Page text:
Common Legal Protections for Franchisors

Franchising is a business model in which one business (franchisor) grants the rights to another business (franchisees) to use the franchisor's established business model. Here are several ways to optimize franchisor's advantages and minimize its risks.

1. Develop a Teachable Model with Clear Legal Standards. Before being able to franchise the business model, you will need to invest considerable time and resources into building it. The business model must not only generate steady revenues but also be teachable and enforceable. This requires that you develop an operational manual, establish standards for each aspect of your business, put it in clear enforceable terms, and include remedies for not following the standards, such as monetary damages, suspension or discontinuance of licenses, injunctive relief, or other remedies.

2. Do Due Diligence in Choosing a Trustworthy Franchisee. Establishing more franchising relationships with other businesses may create a snowball effect on your brand. The more franchises, the more presence, the more brand recognition, the more customers, the better revenues. At the same time, this puts more pressure on you to monitor the quality of the brand and be selective in choosing your franchisees. Being diligent in your search for the right person and team may take time but it will pay off. Finding a franchisee with a proven history of business success or at least a potential for such may enhance the value of your brand. Also checking the potential franchisee for any bankruptcy, judgments, lawsuits, business reputation, and even social media posts is one of the common “due diligence” protections for franchisors.

3. Increase Revenues Safely Through a Clear Fee Structure. As a franchisor, you can receive additional revenues from a “new location” without substantial expenses of opening a new business. You will receive franchising and licensing fees. However, to protect your profits, setting specific rates is not enough. The fee provision in the franchise agreement has to detail, among others, the calculation methods, reporting requirements, and auditing rights. The franchise agreement also must specify your remedies in case of missed or late payments, such as penalties, interest rates, withdrawal of services or licenses, or termination. Additionally, even if you put the fees provision in the agreement, it is important to implement it by regularly checking the franchisee’s numbers.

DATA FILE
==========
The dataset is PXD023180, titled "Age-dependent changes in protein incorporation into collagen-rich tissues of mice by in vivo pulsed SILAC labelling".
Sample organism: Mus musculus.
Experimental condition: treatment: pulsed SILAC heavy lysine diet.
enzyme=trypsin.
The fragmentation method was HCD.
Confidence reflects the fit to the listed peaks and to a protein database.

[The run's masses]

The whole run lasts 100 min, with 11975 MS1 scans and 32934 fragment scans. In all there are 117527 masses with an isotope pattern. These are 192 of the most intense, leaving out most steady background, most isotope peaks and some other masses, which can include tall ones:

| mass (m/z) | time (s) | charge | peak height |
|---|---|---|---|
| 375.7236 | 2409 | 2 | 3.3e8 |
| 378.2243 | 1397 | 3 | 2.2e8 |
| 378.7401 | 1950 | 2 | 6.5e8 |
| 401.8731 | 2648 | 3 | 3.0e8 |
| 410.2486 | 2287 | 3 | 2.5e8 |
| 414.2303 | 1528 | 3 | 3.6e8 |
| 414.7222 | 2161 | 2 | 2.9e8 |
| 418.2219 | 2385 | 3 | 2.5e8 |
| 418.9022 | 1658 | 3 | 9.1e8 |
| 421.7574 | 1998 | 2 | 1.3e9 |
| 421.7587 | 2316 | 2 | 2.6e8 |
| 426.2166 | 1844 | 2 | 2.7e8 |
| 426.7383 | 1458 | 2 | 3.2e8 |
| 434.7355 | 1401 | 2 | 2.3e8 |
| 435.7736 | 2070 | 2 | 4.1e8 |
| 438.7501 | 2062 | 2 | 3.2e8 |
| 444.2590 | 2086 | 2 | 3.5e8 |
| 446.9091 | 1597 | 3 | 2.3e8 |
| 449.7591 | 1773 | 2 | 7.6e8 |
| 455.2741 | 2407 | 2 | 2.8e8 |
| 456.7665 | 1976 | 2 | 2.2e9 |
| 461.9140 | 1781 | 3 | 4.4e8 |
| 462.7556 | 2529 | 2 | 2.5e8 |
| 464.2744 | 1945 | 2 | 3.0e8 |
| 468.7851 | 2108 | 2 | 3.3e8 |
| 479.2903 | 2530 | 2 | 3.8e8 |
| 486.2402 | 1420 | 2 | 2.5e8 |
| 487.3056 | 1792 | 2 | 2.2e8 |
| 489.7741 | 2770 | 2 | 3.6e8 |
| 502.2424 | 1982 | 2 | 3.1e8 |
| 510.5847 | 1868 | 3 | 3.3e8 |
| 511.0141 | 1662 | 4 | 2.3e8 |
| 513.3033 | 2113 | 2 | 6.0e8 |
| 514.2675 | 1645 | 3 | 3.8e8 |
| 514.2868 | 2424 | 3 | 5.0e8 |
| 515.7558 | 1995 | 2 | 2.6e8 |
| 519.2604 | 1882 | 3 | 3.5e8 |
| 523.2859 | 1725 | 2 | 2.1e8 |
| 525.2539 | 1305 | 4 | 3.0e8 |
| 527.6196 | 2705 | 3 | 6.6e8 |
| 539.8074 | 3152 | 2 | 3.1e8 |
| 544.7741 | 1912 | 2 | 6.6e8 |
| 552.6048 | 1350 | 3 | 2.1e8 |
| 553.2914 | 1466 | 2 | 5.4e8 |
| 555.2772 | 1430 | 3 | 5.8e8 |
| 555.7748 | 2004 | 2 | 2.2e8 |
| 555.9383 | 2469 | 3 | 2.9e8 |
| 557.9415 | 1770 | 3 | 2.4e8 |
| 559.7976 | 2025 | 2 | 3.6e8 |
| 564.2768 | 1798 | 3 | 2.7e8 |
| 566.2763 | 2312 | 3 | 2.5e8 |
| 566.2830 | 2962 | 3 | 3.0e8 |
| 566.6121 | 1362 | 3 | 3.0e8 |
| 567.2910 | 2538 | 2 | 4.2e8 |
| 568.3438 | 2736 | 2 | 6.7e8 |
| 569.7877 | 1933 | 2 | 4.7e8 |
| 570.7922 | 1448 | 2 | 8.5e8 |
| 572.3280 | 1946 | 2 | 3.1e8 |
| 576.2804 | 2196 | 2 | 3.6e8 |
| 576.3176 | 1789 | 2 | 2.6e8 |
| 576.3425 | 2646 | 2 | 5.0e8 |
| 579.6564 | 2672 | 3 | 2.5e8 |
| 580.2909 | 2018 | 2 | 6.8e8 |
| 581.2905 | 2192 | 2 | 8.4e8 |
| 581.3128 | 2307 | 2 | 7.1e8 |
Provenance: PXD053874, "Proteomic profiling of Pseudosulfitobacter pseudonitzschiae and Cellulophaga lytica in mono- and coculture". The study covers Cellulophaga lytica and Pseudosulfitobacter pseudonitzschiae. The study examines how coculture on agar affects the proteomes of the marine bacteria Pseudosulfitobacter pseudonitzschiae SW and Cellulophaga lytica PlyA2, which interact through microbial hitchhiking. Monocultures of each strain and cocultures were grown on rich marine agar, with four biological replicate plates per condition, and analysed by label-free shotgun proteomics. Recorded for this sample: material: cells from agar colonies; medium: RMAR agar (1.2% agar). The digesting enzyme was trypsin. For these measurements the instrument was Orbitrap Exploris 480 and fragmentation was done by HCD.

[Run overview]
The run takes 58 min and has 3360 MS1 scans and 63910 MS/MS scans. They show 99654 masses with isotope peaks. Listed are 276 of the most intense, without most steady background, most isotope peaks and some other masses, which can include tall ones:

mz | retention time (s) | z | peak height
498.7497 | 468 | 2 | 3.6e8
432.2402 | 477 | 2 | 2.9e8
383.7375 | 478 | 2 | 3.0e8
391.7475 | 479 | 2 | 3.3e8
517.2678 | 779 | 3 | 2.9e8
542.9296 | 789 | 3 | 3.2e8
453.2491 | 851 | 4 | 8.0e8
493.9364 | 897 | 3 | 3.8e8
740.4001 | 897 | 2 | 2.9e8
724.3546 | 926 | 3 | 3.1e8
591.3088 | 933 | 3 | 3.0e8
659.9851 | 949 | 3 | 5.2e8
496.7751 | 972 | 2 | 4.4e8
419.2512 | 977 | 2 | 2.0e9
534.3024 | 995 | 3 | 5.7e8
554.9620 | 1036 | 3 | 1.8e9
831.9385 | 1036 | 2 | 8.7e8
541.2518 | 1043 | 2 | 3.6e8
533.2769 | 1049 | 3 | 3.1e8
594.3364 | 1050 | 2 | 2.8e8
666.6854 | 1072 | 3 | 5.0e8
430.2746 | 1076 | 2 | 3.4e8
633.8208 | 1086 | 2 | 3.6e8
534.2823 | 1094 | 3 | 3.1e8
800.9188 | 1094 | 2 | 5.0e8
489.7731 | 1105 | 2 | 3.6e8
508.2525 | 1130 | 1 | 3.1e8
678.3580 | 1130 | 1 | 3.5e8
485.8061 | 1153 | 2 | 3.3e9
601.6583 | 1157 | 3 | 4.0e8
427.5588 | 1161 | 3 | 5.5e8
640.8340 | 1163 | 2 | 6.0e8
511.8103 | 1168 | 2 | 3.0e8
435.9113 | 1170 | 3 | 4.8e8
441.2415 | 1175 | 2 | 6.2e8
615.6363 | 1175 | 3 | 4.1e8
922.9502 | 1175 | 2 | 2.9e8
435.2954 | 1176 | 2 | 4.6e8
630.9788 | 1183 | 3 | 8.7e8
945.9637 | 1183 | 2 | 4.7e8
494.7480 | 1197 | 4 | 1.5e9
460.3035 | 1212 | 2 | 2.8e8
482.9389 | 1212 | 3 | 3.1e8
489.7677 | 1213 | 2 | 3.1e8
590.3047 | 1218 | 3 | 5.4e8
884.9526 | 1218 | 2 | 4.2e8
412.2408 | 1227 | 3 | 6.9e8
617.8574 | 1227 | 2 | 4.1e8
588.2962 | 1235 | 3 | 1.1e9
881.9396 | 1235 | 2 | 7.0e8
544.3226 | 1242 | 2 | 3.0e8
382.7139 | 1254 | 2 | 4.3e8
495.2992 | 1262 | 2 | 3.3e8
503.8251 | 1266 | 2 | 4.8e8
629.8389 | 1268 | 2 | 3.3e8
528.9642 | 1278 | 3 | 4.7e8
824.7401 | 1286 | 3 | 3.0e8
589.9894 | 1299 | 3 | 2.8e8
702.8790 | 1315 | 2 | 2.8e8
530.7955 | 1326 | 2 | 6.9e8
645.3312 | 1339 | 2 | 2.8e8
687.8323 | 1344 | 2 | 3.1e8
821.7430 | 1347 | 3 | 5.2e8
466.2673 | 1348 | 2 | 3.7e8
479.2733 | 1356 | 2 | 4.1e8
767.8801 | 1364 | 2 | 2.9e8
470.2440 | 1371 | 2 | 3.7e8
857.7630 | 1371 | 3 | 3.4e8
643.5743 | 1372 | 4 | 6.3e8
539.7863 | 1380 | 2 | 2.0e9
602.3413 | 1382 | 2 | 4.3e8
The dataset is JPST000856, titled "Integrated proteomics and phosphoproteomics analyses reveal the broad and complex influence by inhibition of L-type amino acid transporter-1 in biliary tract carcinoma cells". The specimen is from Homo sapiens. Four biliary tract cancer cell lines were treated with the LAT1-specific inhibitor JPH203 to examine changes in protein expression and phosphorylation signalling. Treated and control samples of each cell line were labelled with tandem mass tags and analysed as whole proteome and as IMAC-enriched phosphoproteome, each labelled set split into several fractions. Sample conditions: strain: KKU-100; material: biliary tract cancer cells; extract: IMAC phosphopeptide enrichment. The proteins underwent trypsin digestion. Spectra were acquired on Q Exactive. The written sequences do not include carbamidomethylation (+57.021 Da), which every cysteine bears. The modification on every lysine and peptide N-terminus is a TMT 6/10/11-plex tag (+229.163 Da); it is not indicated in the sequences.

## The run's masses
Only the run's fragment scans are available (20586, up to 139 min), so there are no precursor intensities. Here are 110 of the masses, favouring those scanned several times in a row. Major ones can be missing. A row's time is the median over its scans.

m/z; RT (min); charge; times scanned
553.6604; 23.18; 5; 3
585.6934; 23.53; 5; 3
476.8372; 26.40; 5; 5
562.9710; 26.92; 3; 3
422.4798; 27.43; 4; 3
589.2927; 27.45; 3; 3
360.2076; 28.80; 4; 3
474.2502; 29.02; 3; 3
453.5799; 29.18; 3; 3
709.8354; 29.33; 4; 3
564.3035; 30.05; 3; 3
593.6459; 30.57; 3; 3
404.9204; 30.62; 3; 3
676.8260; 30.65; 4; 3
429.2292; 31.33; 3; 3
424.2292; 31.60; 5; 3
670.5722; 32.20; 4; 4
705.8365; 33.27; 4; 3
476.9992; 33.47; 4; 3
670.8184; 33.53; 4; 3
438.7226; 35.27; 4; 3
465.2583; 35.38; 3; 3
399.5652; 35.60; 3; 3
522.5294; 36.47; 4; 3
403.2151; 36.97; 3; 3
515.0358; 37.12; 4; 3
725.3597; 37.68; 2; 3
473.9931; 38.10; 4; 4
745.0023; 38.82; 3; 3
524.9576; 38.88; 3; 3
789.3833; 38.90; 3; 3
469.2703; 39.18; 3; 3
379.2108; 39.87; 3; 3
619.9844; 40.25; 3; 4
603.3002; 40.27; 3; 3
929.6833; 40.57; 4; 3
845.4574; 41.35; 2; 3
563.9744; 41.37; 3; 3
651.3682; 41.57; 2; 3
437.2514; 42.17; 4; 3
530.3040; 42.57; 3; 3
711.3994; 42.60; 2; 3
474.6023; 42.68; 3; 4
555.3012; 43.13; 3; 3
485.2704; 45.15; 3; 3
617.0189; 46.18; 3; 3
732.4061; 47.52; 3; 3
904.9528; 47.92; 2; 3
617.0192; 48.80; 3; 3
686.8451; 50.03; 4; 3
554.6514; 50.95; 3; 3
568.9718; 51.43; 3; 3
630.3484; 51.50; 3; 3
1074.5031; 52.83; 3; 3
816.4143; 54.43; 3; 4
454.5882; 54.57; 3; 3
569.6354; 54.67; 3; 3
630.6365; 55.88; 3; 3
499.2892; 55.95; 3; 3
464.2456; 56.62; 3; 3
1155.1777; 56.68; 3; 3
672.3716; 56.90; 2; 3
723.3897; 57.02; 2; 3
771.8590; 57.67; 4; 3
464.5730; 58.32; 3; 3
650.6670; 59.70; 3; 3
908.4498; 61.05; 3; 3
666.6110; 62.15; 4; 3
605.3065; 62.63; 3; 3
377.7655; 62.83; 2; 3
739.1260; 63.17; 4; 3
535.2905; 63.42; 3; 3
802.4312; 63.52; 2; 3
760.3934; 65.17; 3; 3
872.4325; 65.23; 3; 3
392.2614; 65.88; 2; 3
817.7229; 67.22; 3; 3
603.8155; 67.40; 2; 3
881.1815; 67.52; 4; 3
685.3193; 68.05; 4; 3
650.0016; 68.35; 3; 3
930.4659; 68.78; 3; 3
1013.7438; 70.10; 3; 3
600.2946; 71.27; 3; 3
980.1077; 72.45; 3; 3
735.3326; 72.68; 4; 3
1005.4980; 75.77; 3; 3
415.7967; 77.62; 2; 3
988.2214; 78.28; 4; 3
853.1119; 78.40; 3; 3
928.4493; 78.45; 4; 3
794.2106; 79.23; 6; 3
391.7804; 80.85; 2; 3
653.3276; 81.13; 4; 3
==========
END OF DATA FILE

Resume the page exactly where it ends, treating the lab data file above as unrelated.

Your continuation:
4. Allocate the Risks of Franchisee’s Mistakes. After establishing the franchisable model and finding a franchisee, you also will need to monitor and audit franchisee’s business to protect your brand from unwise management, deteriorating quality, bad customer service, or other mistakes of franchisees. Some laws may extend liability to franchisors for claims arising out of franchisees’ mistakes (for example, in some cases of employee disputes). Franchisors should wisely allocate the risks of such mistakes and consider including indemnification duties, and monetary and equitable remedies in the franchise agreement to protect their business from the misuse of the brand.

5. Outline Smooth Transition and Termination Rules. To avoid as much as possible discontinuance of a franchise location, it is important to outline what will happen in case of franchisee’s death, disability, or sale of the business. Franchisors typically retain the right of first refusal and the discretion to approve the transfer of business and/or appoint a manager. For the right of first refusal, franchise agreements typically describe how the price is determined and what are the triggers of the right.

In the case of termination, it is important to specify not only the reasons for termination but also the rights and obligations upon termination. For example, the payments owed, distribution of inventory and materials, confidentiality, non-compete, and non-solicitation.

6. Stay Compliant. As a franchisor, you will need to comply with federal and state laws in each state where you franchise your business. Some examples of legal compliance include franchisor registration and disclosure laws and franchise relationship laws. Staying compliant with all these requirements will help your brand to avoid legal troubles and focus on the continuing growth of your brand.

This blog does not constitute legal advice. It contains only general information. To assess legal protections for specific franchise relationships, please consult with an attorney.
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